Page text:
Proposition for the Ambassador Council

During the summer, I had 16 one-hour-long conversations with current and past OpenRefine contributors and individuals who expressed interest in the 2022 annual survey. Through these conversations, I was able to understand better contributors' expectations and aspirations regarding OpenRefine.

From a governance perspective, most contributors were not interested in the ambassador council proposition. At the same time, the idea of improving contributor pathways emerged as an alternative solution.

Before proceeding further, I would like to express my gratitude to all those who took the time to engage with me and helped refine this vision. It was an enjoyable experience, and I learned much from these discussions. We covered many topics, and while this post focuses on governance aspects, I will create additional forum threads or GitHub issues for more technical points as needed.

About the interviews

Out of the 16 interviewees, 14 were individuals, and 2 were organizations. I also had less structured conversations with @lozanaross @Ainali, and @antonin_d and I did not include them in the below count.

The participants represented the following communities:

  • 6 from GLAM
  • 3 from the semantic web,
  • 2 from Humanities,
  • 1 from OpenStreetMap,
  • 1 researcher, and
  • 2 from other communities.

On average, interviewees had been using OpenRefine for more than six years.

Type of contributions (one person can contribute in more than one way):

  • 11 of them provide training,
  • 8 provide support (except for one person, all those involved in support also offer training),
  • 4 are developers,
  • 4 are extension developers (with only one person overlapping with the developer group),
  • 3 are involved in community management.

Finally, I noted the specific uses of OpenRefine:

  • 4 users are developing workflows using OpenRefine, where OpenRefine is used to generate generic recipes to transform data; all workflow developers also provide support,
  • 7 are using reconciliation services, with 1 being a reconciliation developer.

Feedback Regarding OpenRefine Governance

Most interviewees expressed no concerns about the current governance as long as OpenRefine meets their needs. However, many asked for more transparency, including providing a high-level description of development efforts, the project roadmap, and a better explanation of the project's history. I noticed that even though the information is available, it is not easily discoverable. It is often buried in various sources such as mailing lists, forum threads, and blog posts, or it is provided with too many details, making it difficult to get a big picture of what is happening.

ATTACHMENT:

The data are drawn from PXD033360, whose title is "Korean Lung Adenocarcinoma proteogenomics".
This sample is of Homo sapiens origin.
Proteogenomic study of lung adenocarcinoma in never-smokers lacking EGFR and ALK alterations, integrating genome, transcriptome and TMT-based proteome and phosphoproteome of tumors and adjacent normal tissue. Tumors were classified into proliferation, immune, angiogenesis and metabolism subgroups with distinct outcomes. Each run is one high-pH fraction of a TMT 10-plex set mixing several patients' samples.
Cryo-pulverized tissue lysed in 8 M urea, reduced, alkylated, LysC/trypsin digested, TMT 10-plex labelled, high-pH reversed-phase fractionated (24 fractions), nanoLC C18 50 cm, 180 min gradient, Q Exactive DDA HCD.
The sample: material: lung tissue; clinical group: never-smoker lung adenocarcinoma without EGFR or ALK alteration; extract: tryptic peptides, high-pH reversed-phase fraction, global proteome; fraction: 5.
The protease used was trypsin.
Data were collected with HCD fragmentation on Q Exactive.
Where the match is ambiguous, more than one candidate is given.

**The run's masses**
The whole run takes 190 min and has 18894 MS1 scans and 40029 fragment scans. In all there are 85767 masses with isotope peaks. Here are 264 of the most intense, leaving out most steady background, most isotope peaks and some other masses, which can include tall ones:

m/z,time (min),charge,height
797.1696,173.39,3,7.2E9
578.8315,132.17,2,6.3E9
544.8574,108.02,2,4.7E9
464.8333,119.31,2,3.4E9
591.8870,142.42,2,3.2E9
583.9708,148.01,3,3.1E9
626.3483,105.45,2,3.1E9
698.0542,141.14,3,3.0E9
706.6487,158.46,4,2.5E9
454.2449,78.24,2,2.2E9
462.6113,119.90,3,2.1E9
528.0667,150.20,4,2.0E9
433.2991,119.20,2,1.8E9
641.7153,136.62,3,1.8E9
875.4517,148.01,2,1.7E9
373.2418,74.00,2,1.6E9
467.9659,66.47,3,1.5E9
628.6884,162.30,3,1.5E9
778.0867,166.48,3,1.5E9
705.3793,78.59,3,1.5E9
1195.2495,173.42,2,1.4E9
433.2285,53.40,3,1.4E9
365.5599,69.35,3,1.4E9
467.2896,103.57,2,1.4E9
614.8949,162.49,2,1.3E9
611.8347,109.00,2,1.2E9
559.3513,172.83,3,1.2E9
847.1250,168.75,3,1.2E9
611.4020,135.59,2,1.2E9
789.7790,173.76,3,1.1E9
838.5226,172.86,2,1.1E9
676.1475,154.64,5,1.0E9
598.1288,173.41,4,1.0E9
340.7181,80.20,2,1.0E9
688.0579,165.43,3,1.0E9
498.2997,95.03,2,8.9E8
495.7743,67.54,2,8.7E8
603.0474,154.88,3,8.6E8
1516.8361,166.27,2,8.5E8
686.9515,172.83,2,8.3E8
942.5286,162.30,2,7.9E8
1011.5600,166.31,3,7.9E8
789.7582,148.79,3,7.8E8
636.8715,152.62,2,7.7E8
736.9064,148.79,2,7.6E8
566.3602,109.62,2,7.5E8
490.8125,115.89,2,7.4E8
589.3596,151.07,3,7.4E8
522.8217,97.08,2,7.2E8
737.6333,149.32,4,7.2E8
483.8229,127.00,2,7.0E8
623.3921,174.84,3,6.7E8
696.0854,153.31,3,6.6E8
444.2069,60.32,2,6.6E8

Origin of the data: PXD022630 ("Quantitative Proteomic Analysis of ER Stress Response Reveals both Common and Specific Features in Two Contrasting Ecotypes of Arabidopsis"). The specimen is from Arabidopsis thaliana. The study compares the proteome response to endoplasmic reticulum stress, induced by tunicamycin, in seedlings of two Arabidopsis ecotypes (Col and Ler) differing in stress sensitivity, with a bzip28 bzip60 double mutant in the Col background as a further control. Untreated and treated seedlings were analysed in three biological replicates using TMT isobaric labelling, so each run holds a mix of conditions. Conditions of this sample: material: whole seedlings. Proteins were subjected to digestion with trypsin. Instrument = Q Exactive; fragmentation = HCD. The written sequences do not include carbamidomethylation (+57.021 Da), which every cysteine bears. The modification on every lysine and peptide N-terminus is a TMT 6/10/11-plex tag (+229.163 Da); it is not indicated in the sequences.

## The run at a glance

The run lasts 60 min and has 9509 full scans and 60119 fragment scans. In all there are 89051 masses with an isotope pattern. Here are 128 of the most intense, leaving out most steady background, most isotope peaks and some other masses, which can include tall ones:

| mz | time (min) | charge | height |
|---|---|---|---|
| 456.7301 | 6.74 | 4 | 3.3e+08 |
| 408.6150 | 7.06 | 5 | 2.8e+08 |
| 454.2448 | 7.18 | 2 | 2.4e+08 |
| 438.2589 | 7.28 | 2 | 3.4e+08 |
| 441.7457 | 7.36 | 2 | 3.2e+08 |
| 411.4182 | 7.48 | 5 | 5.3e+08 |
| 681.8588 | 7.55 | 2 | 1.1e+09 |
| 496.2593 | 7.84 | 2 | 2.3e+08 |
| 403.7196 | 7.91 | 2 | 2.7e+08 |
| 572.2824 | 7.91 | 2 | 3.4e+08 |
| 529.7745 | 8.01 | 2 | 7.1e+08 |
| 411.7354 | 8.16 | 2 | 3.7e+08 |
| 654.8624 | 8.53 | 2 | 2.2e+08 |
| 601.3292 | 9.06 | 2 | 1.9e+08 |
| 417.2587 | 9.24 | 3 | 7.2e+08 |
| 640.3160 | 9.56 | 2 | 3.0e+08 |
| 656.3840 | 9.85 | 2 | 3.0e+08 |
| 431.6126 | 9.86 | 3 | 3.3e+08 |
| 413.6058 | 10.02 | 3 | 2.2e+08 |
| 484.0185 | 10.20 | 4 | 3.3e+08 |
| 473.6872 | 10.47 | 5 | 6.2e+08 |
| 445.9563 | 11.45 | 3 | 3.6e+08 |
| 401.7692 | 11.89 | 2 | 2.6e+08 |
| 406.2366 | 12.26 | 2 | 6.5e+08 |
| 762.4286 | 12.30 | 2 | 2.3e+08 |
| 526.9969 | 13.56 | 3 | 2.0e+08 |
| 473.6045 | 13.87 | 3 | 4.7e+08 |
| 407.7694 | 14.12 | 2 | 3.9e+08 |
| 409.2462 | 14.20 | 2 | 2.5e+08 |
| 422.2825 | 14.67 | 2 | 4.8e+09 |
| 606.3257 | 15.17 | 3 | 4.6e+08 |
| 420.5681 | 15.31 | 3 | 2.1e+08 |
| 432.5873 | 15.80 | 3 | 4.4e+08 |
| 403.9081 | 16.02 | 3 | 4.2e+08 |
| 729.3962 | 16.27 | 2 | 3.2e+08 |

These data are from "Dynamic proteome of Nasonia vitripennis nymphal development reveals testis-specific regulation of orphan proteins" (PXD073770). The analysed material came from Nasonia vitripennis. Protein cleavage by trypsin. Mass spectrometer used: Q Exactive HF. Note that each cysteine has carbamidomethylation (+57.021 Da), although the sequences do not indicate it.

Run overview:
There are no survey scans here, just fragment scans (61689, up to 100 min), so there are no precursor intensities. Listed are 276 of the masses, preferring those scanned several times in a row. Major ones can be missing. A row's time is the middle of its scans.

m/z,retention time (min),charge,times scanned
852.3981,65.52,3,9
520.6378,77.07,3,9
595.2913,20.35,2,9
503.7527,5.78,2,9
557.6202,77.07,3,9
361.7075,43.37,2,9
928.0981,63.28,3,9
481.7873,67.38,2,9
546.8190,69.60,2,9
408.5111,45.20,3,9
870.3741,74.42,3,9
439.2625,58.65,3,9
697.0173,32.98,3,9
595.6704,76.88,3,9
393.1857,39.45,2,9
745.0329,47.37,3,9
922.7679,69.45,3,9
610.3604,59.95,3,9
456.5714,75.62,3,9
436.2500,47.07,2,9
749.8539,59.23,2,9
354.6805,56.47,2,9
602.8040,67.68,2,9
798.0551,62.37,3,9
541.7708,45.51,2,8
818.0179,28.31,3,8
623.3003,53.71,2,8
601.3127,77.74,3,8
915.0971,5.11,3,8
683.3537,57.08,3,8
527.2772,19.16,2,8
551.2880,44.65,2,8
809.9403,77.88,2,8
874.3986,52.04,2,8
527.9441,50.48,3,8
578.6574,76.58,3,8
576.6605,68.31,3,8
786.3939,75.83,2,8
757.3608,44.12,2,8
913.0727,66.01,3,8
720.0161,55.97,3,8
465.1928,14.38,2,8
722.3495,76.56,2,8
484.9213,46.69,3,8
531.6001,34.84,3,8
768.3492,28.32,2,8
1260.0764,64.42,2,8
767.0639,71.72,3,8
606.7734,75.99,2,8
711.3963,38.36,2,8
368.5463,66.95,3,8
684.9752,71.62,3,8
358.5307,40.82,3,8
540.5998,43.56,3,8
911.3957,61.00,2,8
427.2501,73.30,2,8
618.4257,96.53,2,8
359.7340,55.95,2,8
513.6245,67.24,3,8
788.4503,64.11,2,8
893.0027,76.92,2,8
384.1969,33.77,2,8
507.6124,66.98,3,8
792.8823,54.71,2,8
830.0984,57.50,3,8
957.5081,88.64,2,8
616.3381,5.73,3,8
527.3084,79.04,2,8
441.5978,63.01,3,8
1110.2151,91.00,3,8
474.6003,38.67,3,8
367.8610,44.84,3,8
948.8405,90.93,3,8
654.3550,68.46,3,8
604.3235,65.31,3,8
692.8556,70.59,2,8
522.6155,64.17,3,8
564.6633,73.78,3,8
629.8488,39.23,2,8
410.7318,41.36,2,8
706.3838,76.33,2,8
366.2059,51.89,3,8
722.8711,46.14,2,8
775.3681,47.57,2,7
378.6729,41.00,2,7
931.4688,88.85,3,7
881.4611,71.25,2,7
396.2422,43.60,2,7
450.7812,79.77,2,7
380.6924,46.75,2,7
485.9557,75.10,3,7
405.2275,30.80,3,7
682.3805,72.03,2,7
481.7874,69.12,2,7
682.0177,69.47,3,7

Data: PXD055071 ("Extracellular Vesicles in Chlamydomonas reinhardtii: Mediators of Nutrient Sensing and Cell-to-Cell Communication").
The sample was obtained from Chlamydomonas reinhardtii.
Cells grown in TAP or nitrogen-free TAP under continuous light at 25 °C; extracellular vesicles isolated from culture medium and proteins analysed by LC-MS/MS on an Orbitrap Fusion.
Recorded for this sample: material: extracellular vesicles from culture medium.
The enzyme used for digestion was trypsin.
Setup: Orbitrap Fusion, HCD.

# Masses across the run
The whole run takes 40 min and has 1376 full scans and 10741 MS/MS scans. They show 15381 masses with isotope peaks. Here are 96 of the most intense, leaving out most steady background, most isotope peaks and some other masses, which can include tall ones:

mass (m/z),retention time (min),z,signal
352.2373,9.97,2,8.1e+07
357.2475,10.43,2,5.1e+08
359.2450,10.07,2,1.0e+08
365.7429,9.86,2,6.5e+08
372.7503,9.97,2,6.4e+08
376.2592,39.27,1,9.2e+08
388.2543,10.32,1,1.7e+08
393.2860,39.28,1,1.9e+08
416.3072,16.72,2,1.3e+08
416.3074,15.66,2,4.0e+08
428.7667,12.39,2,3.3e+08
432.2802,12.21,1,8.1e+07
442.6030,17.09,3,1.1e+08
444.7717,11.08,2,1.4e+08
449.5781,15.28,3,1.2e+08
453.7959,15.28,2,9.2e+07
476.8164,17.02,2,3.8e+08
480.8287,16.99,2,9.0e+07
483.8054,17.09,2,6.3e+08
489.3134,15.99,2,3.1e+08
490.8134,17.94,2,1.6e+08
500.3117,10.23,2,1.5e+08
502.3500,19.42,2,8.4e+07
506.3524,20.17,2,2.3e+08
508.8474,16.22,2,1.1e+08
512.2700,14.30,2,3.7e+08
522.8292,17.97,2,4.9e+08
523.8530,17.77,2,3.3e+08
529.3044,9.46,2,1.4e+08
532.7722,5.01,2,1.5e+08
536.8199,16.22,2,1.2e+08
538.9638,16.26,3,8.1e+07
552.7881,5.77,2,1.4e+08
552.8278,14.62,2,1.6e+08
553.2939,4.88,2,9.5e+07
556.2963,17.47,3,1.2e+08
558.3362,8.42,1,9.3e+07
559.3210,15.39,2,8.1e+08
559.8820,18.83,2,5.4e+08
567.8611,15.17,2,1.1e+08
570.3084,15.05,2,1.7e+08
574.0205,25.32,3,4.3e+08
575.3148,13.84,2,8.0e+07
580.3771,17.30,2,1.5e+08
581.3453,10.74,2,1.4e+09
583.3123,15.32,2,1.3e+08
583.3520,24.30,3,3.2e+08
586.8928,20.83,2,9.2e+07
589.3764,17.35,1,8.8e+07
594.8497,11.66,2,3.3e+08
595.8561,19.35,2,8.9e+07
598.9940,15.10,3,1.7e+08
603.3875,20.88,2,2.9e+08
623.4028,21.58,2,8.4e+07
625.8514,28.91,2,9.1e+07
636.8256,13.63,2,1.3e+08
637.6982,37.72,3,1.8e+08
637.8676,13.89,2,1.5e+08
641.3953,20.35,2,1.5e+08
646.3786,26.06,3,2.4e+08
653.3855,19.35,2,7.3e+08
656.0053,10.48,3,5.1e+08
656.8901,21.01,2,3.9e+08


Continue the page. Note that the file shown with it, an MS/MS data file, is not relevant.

As mentioned previously, there was little interest in the ambassador council format described in this thread. Only three interviewees showed interest in being more involved in OpenRefine governance, and I am following up with them.

Interestingly, most interviewees did not know how to engage with the project, even those with over five years of experience. They were unsure about the proper channels for various interactions (feature requests, bug reports, general questions) and how they could contribute beyond code. This aligns with feedback from existing core contributors who expressed the need for confidence and perseverance to reach their current contribution level.

Contributor Pathway: Bottom-Up Instead of Top-Down

I believe that the Ambassador Council, as previously described here, represents a very top-down approach. I came with predefined expectations and tasks; it felt unnatural and difficult to envision how it would operate.

Following my post in August Improving the onboarding process for new contributors - #3 by Martin, my series of conversations and discussions with members of Code for Science & Society and the Turing Way, I would like to continue exploring the idea of a contributor pathway, as described in the Mozilla Open Leadership program.

I believe this format is suitable for the size of the OpenRefine project, with a small core user group and a wider community we are looking to engage with without creating committee bloat and complex governance structures.

I am particularly interested in developing a contributor handbook and a mountain of engagement framework (see template and the introduction blog post). I expect to develop them openly based on community input in a format to be determined.

The idea is that instead of naming "ambassador" or "steering committee" members, they will emerge from the community by following pathways we previously identified.

Through this approach, we will

  1. Enhance transparency and predictability regarding how one can contribute and progress,
  2. Offer better recognition to non-code contributors,
  3. Increase one legitimacy by officially recognizing different types of contributions.

I'd like to think that conversation in Increasing participation from designers – update on the Outreachy design internship and more and the PR to restructure the guide for new contributors, along with @Lydiaofficial documentation on how designers can contribute are our first steps in that direction.

What's Your Opinion?

As I continue to explore ways to improve OpenRefine's governance and promote the voices and contributions of OpenRefine users and the community, I appreciate that we can openly experiment with and discuss various models.

I am eager to hear from you and learn your perspective on this new approach. You can directly respond in this thread, contact me through email at, or by scheduling a call using this page.